Douglas to consider hiring lobbyist for Tahoe County fight
MINDEN – Douglas County may hire its own lobbyist to fight the proposed Lake Tahoe County.
The County Commission is set to discuss hiring a lobbyist during its meeting Thursday. County Manager Dan Holler has suggested spending up to $50,000 on the venture, but stressed the estimate is high to allow flexibility.
“I just pulled the number out of thin air,” he cautioned Monday. “In talking to a couple of folks, the ballpark guess was $25,000 to $50,000.”
The money would be used to hire a lobbyist for the rest of the 1997 legislative session. It would come from general fund contingency money.
The Tahoe Citizens Committee, which proposes creating a new county out of Nevada’s Lake Tahoe Basin areas, has commissioned highly-regarded lobbyist Harvey Whittemore to advance its cause. In February, the Business Council of Douglas County publicly urged the county to hire its own lobbyist.
Commission Chairman Jacques Etchegoyhen said at least one lobbyist is interested in working for the county, a trait that will be a requisite.
“I think we’re realizing that we need to have some kind of presence at the Legislature,” said Etchegoyhen, who spent Monday at the Legislature. “We need someone there to focus on the needs of Douglas County. I’d like to find someone who’s well-respected and who cares about Douglas County.”
Etchegoyhen did not name the interested lobbyist, noting the full board will probably cull the state’s official list. He said a final choice could be a week away, assuming the board wants to hire one.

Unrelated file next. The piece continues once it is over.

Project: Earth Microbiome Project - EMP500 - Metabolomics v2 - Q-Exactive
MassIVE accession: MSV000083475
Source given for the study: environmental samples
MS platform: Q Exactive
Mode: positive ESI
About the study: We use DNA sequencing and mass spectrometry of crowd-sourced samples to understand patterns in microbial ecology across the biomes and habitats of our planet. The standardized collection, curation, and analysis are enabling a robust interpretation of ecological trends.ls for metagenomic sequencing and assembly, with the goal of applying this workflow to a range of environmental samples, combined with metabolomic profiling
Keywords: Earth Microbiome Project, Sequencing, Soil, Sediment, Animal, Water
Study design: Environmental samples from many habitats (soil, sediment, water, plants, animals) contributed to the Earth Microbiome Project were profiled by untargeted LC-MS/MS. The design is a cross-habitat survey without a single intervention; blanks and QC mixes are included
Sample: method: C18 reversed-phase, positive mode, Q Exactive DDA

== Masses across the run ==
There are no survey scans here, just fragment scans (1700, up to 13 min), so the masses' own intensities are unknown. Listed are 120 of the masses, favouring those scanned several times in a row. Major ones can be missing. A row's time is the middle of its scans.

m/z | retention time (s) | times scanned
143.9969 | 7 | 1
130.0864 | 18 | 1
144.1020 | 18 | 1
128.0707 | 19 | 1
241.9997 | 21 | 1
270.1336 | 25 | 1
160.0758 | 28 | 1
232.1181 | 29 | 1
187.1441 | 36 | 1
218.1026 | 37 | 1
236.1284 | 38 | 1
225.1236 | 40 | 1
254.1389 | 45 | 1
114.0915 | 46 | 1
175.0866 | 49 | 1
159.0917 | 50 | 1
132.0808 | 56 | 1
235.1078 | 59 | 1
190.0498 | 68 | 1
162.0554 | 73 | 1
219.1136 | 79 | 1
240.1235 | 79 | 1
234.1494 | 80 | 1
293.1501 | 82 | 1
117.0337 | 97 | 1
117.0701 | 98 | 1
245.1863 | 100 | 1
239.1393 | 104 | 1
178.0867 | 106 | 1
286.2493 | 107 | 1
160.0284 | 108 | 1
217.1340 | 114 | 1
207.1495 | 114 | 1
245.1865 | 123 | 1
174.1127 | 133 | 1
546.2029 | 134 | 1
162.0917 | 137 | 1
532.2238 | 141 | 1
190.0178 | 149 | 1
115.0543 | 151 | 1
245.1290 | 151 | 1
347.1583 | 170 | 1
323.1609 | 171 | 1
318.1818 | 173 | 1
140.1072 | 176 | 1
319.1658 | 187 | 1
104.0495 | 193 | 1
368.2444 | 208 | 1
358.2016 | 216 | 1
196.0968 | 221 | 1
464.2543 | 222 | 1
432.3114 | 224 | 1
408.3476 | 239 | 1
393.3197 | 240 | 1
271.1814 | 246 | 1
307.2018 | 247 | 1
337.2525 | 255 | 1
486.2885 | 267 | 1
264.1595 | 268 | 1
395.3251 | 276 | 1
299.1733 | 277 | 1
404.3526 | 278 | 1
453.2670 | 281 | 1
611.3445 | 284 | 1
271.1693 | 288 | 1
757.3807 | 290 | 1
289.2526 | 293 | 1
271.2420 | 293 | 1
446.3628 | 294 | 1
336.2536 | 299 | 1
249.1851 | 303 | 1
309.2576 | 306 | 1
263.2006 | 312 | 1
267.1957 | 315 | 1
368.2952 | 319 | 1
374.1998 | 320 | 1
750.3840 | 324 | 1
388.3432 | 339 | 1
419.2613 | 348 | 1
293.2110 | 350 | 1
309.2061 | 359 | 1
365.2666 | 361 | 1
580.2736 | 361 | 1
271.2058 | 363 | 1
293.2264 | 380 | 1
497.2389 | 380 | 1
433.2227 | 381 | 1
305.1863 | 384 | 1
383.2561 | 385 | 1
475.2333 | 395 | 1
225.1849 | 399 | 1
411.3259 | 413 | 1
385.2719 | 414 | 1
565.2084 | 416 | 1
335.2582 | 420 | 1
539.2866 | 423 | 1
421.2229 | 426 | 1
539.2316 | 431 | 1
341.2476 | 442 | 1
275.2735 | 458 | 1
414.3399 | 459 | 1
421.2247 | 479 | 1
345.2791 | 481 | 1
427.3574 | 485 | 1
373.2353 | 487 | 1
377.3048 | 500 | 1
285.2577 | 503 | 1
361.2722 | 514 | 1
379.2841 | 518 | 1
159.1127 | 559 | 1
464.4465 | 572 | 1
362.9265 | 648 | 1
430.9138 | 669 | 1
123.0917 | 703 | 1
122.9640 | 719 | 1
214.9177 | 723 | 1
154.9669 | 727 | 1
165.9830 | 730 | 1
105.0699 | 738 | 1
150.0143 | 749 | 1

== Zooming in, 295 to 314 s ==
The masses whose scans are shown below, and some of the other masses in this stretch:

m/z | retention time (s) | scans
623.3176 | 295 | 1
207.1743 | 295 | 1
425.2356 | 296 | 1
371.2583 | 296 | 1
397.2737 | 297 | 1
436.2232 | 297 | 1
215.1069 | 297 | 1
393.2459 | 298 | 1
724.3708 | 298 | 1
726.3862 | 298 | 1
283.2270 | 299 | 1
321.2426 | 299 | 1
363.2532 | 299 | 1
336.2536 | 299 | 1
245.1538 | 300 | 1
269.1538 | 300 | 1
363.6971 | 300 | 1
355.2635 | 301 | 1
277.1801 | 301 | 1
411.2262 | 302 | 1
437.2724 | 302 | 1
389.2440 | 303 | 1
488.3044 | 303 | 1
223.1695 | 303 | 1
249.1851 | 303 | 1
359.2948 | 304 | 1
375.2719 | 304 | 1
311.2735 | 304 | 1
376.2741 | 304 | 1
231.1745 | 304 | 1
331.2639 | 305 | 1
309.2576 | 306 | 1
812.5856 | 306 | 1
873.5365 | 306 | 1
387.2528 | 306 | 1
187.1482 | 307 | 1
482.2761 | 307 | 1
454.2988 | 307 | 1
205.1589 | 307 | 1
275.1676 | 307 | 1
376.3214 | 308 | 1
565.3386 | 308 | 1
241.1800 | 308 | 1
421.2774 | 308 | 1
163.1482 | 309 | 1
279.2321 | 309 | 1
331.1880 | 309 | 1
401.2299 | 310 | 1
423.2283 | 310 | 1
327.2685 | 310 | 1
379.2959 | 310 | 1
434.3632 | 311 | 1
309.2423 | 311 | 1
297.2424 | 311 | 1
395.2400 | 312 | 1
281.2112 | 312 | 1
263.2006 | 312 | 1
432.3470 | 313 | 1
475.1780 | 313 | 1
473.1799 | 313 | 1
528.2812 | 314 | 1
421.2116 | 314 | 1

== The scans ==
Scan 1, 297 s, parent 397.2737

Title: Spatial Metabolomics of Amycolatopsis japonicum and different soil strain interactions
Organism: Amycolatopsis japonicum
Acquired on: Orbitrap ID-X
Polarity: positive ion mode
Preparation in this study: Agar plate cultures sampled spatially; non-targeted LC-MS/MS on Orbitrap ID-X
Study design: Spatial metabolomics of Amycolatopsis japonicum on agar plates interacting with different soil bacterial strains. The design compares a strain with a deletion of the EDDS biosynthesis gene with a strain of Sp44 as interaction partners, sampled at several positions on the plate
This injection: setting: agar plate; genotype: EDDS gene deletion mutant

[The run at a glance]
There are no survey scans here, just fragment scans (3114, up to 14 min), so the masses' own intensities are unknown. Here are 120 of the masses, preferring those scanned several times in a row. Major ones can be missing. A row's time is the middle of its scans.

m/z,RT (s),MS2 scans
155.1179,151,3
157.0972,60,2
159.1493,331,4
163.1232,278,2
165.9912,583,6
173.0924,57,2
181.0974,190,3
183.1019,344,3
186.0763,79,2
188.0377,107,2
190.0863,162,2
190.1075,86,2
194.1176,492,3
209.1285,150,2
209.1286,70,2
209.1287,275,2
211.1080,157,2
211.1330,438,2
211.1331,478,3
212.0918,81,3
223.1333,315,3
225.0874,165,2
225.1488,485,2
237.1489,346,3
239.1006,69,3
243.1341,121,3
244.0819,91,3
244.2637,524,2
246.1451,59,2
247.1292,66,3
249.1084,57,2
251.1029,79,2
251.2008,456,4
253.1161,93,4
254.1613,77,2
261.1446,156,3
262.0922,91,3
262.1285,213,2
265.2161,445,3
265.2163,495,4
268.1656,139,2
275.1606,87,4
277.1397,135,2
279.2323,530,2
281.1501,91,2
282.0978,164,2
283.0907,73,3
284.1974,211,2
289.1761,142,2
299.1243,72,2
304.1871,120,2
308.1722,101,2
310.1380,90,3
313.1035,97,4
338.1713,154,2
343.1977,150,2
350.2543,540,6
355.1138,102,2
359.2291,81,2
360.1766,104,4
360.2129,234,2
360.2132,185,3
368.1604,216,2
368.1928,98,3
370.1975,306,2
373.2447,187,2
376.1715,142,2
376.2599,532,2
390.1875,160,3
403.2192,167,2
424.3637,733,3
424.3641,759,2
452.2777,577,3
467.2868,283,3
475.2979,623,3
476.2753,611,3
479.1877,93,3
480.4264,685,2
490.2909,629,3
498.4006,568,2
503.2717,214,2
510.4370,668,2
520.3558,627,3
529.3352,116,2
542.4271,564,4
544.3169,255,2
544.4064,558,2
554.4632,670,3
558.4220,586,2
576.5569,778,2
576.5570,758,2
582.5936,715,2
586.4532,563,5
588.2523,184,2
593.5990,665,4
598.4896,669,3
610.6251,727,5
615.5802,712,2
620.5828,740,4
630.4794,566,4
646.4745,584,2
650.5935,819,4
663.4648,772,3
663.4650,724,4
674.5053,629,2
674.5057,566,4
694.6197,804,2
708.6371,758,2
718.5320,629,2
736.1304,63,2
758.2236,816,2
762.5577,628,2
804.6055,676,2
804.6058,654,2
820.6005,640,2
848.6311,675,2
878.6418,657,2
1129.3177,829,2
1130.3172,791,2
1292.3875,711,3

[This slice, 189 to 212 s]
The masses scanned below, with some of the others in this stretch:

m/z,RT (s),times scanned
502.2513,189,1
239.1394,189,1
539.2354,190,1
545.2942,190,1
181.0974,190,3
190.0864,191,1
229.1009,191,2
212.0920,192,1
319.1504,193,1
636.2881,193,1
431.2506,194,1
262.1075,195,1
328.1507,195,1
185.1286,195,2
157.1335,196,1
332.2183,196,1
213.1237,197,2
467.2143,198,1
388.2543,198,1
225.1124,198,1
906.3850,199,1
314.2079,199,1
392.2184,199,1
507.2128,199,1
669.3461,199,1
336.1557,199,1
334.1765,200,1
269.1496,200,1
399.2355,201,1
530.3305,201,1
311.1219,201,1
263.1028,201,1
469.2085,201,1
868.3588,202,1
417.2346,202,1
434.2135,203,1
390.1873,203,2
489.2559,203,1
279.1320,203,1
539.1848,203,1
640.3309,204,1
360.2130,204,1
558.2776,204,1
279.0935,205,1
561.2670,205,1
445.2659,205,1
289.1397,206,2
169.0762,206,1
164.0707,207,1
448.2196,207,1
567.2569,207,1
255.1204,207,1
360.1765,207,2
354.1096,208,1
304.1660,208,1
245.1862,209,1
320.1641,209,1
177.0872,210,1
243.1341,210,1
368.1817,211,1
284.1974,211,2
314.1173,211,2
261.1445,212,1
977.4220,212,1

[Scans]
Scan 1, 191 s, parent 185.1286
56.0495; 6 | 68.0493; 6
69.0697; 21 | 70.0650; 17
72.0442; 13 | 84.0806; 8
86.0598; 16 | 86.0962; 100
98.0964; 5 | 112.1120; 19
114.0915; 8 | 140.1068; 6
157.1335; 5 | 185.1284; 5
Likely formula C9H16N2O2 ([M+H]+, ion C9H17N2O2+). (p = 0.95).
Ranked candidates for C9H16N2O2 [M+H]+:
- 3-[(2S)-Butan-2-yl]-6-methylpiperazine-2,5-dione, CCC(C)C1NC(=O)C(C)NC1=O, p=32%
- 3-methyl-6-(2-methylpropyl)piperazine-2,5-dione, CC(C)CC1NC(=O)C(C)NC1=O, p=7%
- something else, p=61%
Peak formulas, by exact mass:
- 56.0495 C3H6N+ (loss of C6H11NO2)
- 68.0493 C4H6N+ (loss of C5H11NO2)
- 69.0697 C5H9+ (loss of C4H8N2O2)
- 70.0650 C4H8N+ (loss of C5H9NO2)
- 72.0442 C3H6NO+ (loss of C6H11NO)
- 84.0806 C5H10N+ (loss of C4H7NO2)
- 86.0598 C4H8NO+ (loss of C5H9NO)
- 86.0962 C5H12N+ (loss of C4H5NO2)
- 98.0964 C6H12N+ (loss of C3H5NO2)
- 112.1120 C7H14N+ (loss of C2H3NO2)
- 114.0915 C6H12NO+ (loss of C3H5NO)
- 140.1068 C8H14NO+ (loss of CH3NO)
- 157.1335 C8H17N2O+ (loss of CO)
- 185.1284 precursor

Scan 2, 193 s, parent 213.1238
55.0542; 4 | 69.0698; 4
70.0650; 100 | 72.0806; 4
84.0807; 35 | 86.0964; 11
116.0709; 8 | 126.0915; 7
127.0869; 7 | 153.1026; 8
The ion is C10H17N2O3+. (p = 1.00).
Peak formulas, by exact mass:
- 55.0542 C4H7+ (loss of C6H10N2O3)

Two other commissioners contacted Monday said they think a lobbyist is a good idea, although they don’t want to spend $50,000 for one.
“I’d certainly like to spend a lot less than that,” said Bernie Curtis. “I think it’s something we need, as well as the folks at Tahoe, to at least get the facts out.”
Commissioner Don Miner said a lobbyist wouldn’t be needed full-time, which should cut the county’s cost.
“I thought we would focus on the current session,” said Miner. “That’s my concern. I think ideally, you could look toward a $10,000 or $15,000 contract to last through this session.”
Etchegoyhen estimated a cost of about $25,000 for the current session.
The lobbyist debate isn’t the only discussion the commission will have Thursday on raising Douglas County’s profile.
A separate agenda item is scheduled on increasing the county’s contribution to the Northern Nevada Development Authority to $10,000. Currently, the county gives the NNDA $1,000.
Commissioners said in February they would like to increase NNDA funding in hopes of recruiting more businesses.
If approved, that money would also come from general fund contingency reserves.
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